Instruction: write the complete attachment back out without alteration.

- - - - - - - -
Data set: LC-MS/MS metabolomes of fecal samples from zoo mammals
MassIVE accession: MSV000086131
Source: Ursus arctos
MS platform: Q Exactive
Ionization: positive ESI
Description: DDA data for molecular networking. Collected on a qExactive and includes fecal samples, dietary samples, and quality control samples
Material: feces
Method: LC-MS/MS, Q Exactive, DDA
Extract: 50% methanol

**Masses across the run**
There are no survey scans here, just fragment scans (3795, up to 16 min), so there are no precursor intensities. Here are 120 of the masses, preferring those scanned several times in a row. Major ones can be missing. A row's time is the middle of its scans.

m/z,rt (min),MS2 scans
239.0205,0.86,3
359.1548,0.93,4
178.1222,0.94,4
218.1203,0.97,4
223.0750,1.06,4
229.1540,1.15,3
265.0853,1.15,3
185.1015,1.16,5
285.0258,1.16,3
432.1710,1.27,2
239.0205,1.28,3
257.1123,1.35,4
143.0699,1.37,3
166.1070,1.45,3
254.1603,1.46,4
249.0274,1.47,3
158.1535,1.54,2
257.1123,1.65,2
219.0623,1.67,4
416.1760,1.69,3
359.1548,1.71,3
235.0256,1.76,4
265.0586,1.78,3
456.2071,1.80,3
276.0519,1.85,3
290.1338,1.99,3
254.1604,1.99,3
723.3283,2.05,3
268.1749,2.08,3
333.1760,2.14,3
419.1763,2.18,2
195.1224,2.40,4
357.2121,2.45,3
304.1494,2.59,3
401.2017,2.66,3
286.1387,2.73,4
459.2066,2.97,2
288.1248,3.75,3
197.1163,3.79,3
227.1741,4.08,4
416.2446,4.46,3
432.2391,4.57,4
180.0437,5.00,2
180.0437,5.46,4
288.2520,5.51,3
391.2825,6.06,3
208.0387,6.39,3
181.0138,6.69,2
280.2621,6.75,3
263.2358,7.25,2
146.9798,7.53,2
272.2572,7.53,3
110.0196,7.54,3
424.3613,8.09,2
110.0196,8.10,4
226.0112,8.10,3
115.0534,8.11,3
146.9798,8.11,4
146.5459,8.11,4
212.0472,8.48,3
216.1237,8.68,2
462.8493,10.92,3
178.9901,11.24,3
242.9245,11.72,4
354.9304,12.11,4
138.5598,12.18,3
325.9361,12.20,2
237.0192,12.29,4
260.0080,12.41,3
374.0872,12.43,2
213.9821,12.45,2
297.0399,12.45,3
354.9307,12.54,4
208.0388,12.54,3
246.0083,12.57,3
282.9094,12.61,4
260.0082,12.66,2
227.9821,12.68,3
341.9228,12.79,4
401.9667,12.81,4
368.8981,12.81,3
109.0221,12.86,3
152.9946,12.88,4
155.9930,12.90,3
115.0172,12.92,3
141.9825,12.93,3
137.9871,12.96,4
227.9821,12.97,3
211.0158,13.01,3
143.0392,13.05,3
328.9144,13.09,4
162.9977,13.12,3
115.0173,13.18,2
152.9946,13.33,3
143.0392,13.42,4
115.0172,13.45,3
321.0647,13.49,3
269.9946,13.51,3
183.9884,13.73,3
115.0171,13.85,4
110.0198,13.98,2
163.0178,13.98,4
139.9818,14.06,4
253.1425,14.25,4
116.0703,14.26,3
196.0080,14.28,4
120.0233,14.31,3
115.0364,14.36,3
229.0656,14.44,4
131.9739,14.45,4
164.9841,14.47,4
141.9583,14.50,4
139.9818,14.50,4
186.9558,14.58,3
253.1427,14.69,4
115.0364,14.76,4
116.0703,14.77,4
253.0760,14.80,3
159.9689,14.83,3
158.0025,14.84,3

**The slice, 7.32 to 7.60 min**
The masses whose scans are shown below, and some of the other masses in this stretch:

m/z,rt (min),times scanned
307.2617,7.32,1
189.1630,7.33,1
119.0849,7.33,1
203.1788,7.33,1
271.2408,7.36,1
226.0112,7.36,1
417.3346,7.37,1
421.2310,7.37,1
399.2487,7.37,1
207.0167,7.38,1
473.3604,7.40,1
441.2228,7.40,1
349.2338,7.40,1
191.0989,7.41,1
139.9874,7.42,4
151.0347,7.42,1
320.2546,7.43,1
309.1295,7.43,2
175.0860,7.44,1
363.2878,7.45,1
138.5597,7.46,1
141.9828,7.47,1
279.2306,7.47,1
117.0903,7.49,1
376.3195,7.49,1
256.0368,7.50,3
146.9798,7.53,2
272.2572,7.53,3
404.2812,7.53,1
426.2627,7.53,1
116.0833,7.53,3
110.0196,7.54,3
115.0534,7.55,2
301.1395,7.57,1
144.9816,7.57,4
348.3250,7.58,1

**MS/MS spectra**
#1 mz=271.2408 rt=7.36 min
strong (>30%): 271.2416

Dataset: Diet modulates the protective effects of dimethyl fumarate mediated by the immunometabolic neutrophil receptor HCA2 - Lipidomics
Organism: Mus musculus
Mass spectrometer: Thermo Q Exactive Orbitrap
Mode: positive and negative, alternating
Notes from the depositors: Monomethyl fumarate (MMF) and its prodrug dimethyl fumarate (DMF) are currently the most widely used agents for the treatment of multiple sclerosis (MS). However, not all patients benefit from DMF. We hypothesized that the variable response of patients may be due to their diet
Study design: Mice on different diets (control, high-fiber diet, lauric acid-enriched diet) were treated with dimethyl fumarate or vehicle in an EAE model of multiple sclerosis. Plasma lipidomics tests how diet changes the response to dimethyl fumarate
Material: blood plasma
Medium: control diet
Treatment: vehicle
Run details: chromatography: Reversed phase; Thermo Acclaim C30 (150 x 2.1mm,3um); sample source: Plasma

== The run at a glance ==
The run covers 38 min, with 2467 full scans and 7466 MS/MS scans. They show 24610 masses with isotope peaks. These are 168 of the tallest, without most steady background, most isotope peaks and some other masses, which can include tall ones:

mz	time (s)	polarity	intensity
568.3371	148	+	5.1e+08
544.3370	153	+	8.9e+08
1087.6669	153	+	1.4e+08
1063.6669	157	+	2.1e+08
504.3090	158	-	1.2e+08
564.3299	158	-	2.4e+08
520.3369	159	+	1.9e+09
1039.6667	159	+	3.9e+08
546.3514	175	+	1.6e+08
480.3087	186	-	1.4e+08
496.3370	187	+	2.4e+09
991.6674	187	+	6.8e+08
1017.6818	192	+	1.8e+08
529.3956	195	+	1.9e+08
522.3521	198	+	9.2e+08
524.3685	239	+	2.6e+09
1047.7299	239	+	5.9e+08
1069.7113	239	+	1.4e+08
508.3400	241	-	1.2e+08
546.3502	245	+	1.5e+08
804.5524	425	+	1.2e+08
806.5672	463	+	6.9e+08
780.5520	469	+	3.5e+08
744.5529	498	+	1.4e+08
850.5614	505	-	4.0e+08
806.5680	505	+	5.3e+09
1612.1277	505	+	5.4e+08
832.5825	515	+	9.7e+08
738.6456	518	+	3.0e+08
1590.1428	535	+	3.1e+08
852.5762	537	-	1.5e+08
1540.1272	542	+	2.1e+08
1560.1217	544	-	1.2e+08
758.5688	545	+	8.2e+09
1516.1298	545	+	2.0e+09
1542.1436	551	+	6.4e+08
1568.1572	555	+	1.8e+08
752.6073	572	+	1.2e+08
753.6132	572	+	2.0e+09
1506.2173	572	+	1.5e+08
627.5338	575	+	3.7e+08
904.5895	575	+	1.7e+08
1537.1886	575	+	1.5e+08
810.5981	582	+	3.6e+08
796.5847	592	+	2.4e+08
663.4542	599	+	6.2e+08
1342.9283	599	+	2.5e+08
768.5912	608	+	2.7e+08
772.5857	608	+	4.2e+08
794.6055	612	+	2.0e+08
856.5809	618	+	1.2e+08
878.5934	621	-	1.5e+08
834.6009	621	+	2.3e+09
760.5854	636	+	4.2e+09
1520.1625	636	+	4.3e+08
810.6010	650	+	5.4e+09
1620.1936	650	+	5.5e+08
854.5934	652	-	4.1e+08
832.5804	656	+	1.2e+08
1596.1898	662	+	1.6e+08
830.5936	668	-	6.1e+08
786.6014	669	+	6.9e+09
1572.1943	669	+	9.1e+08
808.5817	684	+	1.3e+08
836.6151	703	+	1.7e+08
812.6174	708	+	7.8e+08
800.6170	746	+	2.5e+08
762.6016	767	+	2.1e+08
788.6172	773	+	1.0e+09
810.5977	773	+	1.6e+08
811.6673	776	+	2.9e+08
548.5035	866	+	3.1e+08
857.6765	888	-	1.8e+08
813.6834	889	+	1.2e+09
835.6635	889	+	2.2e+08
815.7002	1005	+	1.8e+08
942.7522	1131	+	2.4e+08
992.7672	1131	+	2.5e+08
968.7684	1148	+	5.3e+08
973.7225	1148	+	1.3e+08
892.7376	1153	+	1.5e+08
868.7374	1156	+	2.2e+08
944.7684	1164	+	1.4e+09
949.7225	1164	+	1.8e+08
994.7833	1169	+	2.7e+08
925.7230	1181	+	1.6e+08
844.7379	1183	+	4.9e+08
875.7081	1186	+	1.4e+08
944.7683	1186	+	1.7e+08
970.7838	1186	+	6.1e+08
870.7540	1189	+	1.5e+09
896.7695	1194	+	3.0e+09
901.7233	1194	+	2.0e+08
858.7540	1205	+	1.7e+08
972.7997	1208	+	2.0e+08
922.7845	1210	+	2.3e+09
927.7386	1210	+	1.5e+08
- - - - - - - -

Data set: LC-MS/MS metabolomes of fecal samples from zoo mammals
MassIVE accession: MSV000086131
Source: Ursus arctos
MS platform: Q Exactive
Ionization: positive ESI
Description: DDA data for molecular networking. Collected on a qExactive and includes fecal samples, dietary samples, and quality control samples
Material: feces
Method: LC-MS/MS, Q Exactive, DDA
Extract: 50% methanol

**Masses across the run**
There are no survey scans here, just fragment scans (3795, up to 16 min), so there are no precursor intensities. Here are 120 of the masses, preferring those scanned several times in a row. Major ones can be missing. A row's time is the middle of its scans.

m/z,rt (min),MS2 scans
239.0205,0.86,3
359.1548,0.93,4
178.1222,0.94,4
218.1203,0.97,4
223.0750,1.06,4
229.1540,1.15,3
265.0853,1.15,3
185.1015,1.16,5
285.0258,1.16,3
432.1710,1.27,2
239.0205,1.28,3
257.1123,1.35,4
143.0699,1.37,3
166.1070,1.45,3
254.1603,1.46,4
249.0274,1.47,3
158.1535,1.54,2
257.1123,1.65,2
219.0623,1.67,4
416.1760,1.69,3
359.1548,1.71,3
235.0256,1.76,4
265.0586,1.78,3
456.2071,1.80,3
276.0519,1.85,3
290.1338,1.99,3
254.1604,1.99,3
723.3283,2.05,3
268.1749,2.08,3
333.1760,2.14,3
419.1763,2.18,2
195.1224,2.40,4
357.2121,2.45,3
304.1494,2.59,3
401.2017,2.66,3
286.1387,2.73,4
459.2066,2.97,2
288.1248,3.75,3
197.1163,3.79,3
227.1741,4.08,4
416.2446,4.46,3
432.2391,4.57,4
180.0437,5.00,2
180.0437,5.46,4
288.2520,5.51,3
391.2825,6.06,3
208.0387,6.39,3
181.0138,6.69,2
280.2621,6.75,3
263.2358,7.25,2
146.9798,7.53,2
272.2572,7.53,3
110.0196,7.54,3
424.3613,8.09,2
110.0196,8.10,4
226.0112,8.10,3
115.0534,8.11,3
146.9798,8.11,4
146.5459,8.11,4
212.0472,8.48,3
216.1237,8.68,2
462.8493,10.92,3
178.9901,11.24,3
242.9245,11.72,4
354.9304,12.11,4
138.5598,12.18,3
325.9361,12.20,2
237.0192,12.29,4
260.0080,12.41,3
374.0872,12.43,2
213.9821,12.45,2
297.0399,12.45,3
354.9307,12.54,4
208.0388,12.54,3
246.0083,12.57,3
282.9094,12.61,4
260.0082,12.66,2
227.9821,12.68,3
341.9228,12.79,4
401.9667,12.81,4
368.8981,12.81,3
109.0221,12.86,3
152.9946,12.88,4
155.9930,12.90,3
115.0172,12.92,3
141.9825,12.93,3
137.9871,12.96,4
227.9821,12.97,3
211.0158,13.01,3
143.0392,13.05,3
328.9144,13.09,4
162.9977,13.12,3
115.0173,13.18,2
152.9946,13.33,3
143.0392,13.42,4
115.0172,13.45,3
321.0647,13.49,3
269.9946,13.51,3
183.9884,13.73,3
115.0171,13.85,4
110.0198,13.98,2
163.0178,13.98,4
139.9818,14.06,4
253.1425,14.25,4
116.0703,14.26,3
196.0080,14.28,4
120.0233,14.31,3
115.0364,14.36,3
229.0656,14.44,4
131.9739,14.45,4
164.9841,14.47,4
141.9583,14.50,4
139.9818,14.50,4
186.9558,14.58,3
253.1427,14.69,4
115.0364,14.76,4
116.0703,14.77,4
253.0760,14.80,3
159.9689,14.83,3
158.0025,14.84,3

**The slice, 7.32 to 7.60 min**
The masses whose scans are shown below, and some of the other masses in this stretch:

m/z,rt (min),times scanned
307.2617,7.32,1
189.1630,7.33,1
119.0849,7.33,1
203.1788,7.33,1
271.2408,7.36,1
226.0112,7.36,1
417.3346,7.37,1
421.2310,7.37,1
399.2487,7.37,1
207.0167,7.38,1
473.3604,7.40,1
441.2228,7.40,1
349.2338,7.40,1
191.0989,7.41,1
139.9874,7.42,4
151.0347,7.42,1
320.2546,7.43,1
309.1295,7.43,2
175.0860,7.44,1
363.2878,7.45,1
138.5597,7.46,1
141.9828,7.47,1
279.2306,7.47,1
117.0903,7.49,1
376.3195,7.49,1
256.0368,7.50,3
146.9798,7.53,2
272.2572,7.53,3
404.2812,7.53,1
426.2627,7.53,1
116.0833,7.53,3
110.0196,7.54,3
115.0534,7.55,2
301.1395,7.57,1
144.9816,7.57,4
348.3250,7.58,1

**MS/MS spectra**
#1 mz=271.2408 rt=7.36 min
strong (>30%): 271.2416

Dataset: Diet modulates the protective effects of dimethyl fumarate mediated by the immunometabolic neutrophil receptor HCA2 - Lipidomics
Organism: Mus musculus
Mass spectrometer: Thermo Q Exactive Orbitrap
Mode: positive and negative, alternating
Notes from the depositors: Monomethyl fumarate (MMF) and its prodrug dimethyl fumarate (DMF) are currently the most widely used agents for the treatment of multiple sclerosis (MS). However, not all patients benefit from DMF. We hypothesized that the variable response of patients may be due to their diet
Study design: Mice on different diets (control, high-fiber diet, lauric acid-enriched diet) were treated with dimethyl fumarate or vehicle in an EAE model of multiple sclerosis. Plasma lipidomics tests how diet changes the response to dimethyl fumarate
Material: blood plasma
Medium: control diet
Treatment: vehicle
Run details: chromatography: Reversed phase; Thermo Acclaim C30 (150 x 2.1mm,3um); sample source: Plasma

== The run at a glance ==
The run covers 38 min, with 2467 full scans and 7466 MS/MS scans. They show 24610 masses with isotope peaks. These are 168 of the tallest, without most steady background, most isotope peaks and some other masses, which can include tall ones:

mz	time (s)	polarity	intensity
568.3371	148	+	5.1e+08
544.3370	153	+	8.9e+08
1087.6669	153	+	1.4e+08
1063.6669	157	+	2.1e+08
504.3090	158	-	1.2e+08
564.3299	158	-	2.4e+08
520.3369	159	+	1.9e+09
1039.6667	159	+	3.9e+08
546.3514	175	+	1.6e+08
480.3087	186	-	1.4e+08
496.3370	187	+	2.4e+09
991.6674	187	+	6.8e+08
1017.6818	192	+	1.8e+08
529.3956	195	+	1.9e+08
522.3521	198	+	9.2e+08
524.3685	239	+	2.6e+09
1047.7299	239	+	5.9e+08
1069.7113	239	+	1.4e+08
508.3400	241	-	1.2e+08
546.3502	245	+	1.5e+08
804.5524	425	+	1.2e+08
806.5672	463	+	6.9e+08
780.5520	469	+	3.5e+08
744.5529	498	+	1.4e+08
850.5614	505	-	4.0e+08
806.5680	505	+	5.3e+09
1612.1277	505	+	5.4e+08
832.5825	515	+	9.7e+08
738.6456	518	+	3.0e+08
1590.1428	535	+	3.1e+08
852.5762	537	-	1.5e+08
1540.1272	542	+	2.1e+08
1560.1217	544	-	1.2e+08
758.5688	545	+	8.2e+09
1516.1298	545	+	2.0e+09
1542.1436	551	+	6.4e+08
1568.1572	555	+	1.8e+08
752.6073	572	+	1.2e+08
753.6132	572	+	2.0e+09
1506.2173	572	+	1.5e+08
627.5338	575	+	3.7e+08
904.5895	575	+	1.7e+08
1537.1886	575	+	1.5e+08
810.5981	582	+	3.6e+08
796.5847	592	+	2.4e+08
663.4542	599	+	6.2e+08
1342.9283	599	+	2.5e+08
768.5912	608	+	2.7e+08
772.5857	608	+	4.2e+08
794.6055	612	+	2.0e+08
856.5809	618	+	1.2e+08
878.5934	621	-	1.5e+08
834.6009	621	+	2.3e+09
760.5854	636	+	4.2e+09
1520.1625	636	+	4.3e+08
810.6010	650	+	5.4e+09
1620.1936	650	+	5.5e+08
854.5934	652	-	4.1e+08
832.5804	656	+	1.2e+08
1596.1898	662	+	1.6e+08
830.5936	668	-	6.1e+08
786.6014	669	+	6.9e+09
1572.1943	669	+	9.1e+08
808.5817	684	+	1.3e+08
836.6151	703	+	1.7e+08
812.6174	708	+	7.8e+08
800.6170	746	+	2.5e+08
762.6016	767	+	2.1e+08
788.6172	773	+	1.0e+09
810.5977	773	+	1.6e+08
811.6673	776	+	2.9e+08
548.5035	866	+	3.1e+08
857.6765	888	-	1.8e+08
813.6834	889	+	1.2e+09
835.6635	889	+	2.2e+08
815.7002	1005	+	1.8e+08
942.7522	1131	+	2.4e+08
992.7672	1131	+	2.5e+08
968.7684	1148	+	5.3e+08
973.7225	1148	+	1.3e+08
892.7376	1153	+	1.5e+08
868.7374	1156	+	2.2e+08
944.7684	1164	+	1.4e+09
949.7225	1164	+	1.8e+08
994.7833	1169	+	2.7e+08
925.7230	1181	+	1.6e+08
844.7379	1183	+	4.9e+08
875.7081	1186	+	1.4e+08
944.7683	1186	+	1.7e+08
970.7838	1186	+	6.1e+08
870.7540	1189	+	1.5e+09
896.7695	1194	+	3.0e+09
901.7233	1194	+	2.0e+08
858.7540	1205	+	1.7e+08
972.7997	1208	+	2.0e+08
922.7845	1210	+	2.3e+09
927.7386	1210	+	1.5e+08